The Parable of the Working [Class] Man: Strategic Tensions in Gendered Discourses of Striking Workers, 1950


  • Catherine A. Coleman Texas Christian University
  • John R. Tisdale Texas Christian University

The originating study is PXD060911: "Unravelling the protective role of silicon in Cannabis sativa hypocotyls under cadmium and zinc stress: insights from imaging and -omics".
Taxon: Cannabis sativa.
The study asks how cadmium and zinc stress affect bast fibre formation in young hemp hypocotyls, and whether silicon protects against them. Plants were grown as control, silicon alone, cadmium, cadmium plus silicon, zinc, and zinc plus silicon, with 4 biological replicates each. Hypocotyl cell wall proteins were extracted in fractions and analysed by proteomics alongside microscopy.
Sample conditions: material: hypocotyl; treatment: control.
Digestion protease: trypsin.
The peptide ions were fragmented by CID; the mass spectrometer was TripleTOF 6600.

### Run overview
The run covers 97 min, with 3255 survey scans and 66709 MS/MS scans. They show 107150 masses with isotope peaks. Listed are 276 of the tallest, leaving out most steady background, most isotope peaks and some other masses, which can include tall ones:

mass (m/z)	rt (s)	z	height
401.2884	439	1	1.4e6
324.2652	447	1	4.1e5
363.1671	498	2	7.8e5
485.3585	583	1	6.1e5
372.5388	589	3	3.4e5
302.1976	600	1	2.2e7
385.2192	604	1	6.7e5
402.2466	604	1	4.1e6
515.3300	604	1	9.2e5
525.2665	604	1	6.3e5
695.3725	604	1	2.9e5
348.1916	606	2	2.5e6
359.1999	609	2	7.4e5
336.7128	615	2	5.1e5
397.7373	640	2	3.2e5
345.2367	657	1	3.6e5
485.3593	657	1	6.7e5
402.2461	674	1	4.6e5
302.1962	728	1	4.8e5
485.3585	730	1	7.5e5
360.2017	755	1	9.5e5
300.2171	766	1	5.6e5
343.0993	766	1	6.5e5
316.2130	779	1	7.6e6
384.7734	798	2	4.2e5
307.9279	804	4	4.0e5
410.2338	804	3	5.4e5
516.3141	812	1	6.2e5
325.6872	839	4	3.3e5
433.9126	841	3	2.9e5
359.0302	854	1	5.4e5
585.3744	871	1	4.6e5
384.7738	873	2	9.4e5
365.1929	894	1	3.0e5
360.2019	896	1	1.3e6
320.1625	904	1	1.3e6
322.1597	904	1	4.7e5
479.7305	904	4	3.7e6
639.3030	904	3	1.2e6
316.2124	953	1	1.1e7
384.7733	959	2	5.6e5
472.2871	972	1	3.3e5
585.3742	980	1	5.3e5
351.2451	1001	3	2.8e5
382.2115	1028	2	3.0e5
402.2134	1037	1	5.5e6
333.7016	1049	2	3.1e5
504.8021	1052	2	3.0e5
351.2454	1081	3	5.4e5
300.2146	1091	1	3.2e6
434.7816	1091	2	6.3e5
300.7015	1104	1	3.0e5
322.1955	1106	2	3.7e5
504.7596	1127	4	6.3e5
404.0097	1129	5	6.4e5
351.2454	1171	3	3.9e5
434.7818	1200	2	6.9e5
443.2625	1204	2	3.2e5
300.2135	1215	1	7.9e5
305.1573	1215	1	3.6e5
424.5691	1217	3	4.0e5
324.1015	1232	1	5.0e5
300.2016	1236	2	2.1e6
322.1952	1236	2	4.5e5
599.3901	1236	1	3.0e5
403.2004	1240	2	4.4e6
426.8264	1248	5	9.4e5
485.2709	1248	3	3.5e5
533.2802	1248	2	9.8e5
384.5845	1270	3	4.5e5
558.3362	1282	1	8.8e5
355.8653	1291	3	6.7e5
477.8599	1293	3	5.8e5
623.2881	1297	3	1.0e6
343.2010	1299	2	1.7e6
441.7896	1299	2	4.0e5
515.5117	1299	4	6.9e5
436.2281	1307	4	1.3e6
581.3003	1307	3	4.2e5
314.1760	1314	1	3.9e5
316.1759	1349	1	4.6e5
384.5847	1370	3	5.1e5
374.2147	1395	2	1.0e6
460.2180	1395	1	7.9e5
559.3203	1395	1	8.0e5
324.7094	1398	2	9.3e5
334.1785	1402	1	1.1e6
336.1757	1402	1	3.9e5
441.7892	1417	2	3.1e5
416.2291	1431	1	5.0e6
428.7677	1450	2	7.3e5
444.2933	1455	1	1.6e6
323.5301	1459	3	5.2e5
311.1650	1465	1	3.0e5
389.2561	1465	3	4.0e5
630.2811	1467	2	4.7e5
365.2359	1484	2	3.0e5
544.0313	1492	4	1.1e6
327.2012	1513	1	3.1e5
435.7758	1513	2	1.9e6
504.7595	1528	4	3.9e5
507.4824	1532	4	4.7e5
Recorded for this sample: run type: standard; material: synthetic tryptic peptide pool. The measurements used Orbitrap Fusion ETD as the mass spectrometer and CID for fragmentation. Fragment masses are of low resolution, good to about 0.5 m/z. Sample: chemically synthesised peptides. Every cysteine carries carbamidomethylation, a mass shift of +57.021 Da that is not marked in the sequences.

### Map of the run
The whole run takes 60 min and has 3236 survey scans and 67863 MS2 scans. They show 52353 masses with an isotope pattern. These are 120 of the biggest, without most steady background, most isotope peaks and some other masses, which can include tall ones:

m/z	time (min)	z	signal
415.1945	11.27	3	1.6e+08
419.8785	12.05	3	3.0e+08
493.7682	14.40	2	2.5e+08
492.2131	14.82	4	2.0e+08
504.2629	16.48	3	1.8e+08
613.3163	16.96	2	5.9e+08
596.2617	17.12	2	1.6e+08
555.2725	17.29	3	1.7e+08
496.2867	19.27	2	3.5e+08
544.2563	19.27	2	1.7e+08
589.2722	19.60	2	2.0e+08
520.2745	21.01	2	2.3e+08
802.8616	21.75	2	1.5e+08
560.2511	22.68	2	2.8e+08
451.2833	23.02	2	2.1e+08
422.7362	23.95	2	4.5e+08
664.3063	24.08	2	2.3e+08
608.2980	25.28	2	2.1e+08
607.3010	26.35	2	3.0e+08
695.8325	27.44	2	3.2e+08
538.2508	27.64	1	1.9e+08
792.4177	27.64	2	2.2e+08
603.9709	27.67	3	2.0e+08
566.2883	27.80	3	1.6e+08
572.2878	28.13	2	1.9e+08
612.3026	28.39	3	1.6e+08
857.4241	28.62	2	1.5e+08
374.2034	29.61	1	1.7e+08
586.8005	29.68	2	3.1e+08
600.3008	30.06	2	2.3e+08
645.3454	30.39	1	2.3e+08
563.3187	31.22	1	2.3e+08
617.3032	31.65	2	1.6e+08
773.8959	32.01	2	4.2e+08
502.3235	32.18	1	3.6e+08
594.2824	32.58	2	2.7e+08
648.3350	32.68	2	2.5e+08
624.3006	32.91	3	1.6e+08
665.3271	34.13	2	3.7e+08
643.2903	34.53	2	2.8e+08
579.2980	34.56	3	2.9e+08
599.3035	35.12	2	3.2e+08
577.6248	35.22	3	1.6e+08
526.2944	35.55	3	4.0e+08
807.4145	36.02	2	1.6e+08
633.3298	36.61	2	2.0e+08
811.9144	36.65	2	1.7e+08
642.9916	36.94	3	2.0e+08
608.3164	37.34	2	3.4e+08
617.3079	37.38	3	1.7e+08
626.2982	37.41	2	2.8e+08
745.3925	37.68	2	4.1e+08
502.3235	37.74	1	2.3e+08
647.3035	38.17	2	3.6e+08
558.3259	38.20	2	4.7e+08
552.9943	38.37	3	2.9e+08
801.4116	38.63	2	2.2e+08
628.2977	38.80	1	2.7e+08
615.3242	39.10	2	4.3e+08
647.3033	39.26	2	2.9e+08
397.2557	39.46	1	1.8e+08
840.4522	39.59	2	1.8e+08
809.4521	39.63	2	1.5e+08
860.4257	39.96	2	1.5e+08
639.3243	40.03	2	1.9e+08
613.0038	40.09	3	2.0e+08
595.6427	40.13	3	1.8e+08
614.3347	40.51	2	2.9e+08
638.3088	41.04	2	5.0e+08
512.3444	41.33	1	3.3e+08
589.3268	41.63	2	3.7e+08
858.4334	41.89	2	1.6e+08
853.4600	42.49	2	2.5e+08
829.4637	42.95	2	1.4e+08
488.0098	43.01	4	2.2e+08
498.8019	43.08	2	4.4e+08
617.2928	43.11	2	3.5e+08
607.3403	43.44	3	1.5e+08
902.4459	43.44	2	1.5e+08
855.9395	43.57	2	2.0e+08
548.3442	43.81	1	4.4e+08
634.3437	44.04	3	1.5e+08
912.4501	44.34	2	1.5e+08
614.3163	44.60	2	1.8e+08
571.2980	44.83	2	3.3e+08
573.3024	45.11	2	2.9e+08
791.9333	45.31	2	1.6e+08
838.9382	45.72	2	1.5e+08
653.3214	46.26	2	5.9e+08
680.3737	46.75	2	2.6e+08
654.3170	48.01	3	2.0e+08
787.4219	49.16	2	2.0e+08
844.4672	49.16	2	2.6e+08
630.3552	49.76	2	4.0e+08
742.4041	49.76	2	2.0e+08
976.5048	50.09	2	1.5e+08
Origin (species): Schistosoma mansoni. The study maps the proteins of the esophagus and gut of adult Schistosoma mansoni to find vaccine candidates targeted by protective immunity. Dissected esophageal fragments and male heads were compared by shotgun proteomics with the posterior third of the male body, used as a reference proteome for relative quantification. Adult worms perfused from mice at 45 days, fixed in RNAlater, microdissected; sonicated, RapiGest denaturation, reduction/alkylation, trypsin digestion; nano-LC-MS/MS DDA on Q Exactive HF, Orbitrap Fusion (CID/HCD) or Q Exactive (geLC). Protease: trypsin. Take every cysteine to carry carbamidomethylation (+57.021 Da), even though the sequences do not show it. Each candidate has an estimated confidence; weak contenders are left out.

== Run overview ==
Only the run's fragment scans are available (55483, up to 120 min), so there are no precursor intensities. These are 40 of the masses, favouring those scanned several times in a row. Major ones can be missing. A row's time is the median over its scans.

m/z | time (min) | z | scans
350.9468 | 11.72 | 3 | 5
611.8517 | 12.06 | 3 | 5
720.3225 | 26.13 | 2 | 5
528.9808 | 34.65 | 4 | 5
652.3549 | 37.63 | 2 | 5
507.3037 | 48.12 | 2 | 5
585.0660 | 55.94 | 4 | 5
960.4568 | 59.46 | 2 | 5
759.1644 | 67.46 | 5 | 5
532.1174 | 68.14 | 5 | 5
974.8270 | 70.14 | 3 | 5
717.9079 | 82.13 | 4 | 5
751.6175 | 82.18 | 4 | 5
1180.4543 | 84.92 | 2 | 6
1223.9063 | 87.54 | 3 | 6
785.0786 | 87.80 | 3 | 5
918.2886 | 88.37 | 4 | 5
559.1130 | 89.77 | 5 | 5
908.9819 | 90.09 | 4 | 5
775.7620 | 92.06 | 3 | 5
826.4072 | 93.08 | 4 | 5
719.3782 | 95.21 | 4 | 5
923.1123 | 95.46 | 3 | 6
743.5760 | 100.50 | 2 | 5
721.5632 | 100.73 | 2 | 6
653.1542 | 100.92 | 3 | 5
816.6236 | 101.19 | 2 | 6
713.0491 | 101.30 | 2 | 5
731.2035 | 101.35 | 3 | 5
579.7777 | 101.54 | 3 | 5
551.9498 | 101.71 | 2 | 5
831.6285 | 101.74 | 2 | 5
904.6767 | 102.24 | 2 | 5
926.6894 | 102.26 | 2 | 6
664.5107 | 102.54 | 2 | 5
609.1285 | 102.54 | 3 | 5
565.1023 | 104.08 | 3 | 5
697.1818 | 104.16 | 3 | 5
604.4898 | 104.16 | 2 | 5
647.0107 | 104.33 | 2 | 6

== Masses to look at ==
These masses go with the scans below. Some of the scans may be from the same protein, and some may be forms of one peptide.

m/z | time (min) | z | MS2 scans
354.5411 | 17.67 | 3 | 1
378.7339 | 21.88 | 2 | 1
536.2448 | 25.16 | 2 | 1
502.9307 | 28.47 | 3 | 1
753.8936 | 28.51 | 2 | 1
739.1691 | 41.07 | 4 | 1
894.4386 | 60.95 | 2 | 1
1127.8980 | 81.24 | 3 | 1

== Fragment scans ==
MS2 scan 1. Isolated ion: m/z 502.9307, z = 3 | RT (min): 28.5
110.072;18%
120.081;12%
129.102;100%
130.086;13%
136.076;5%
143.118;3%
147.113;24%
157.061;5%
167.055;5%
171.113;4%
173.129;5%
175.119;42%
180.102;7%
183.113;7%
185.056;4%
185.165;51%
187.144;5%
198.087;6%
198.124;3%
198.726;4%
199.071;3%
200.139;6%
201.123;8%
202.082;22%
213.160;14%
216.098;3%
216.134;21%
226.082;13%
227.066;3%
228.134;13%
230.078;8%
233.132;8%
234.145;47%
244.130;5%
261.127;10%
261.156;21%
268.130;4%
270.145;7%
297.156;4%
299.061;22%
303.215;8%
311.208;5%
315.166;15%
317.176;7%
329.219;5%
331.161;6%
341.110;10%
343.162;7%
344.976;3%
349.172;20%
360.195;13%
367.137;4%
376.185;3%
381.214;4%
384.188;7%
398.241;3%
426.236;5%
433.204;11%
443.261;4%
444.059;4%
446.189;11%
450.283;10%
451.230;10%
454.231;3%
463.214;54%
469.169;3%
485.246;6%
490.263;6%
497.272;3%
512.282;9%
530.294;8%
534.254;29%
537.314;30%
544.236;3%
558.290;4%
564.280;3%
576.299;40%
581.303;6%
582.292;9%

The post-War American advertising landscape was filled with the consumer legacies of wartime technologies, and re-positioned consumption within the “national interest” mindset the war emergency had produced. This new mindset would involve a vision of business and enterprise that had people “pursuing individualistic goals to secure a larger prosperity for the nation” (Cohen, 2003, p. 101). Within this developing post-war context, and strongly driven by economic and political motivations, The Texas Company took out full-page ads in the newspaper of Port Arthur, Texas—where workers at their largest plant were on strike—to deter workers from participating in the ongoing strike with messages promoting an ethic of individualistic, noncollective goals. Coupled with gendered “slice of life” messages that have the façade of gender role depictions typical of the era, these ads attacked the strike not as it would affect the work space but rather from within the home, presenting an image of striking workers as infantile, unsophisticated, and, effectively, emasculated. These ads present the Parable of the Working [Class] Man, a moral lesson presented in the guise of everyday life (Marchand, 1985). The Parable of the Working [Class] Man relied heavily on gendered notions of home and work spaces to subvert expectations and, thereby, to present the strike as antithetical to the moral character of the working man.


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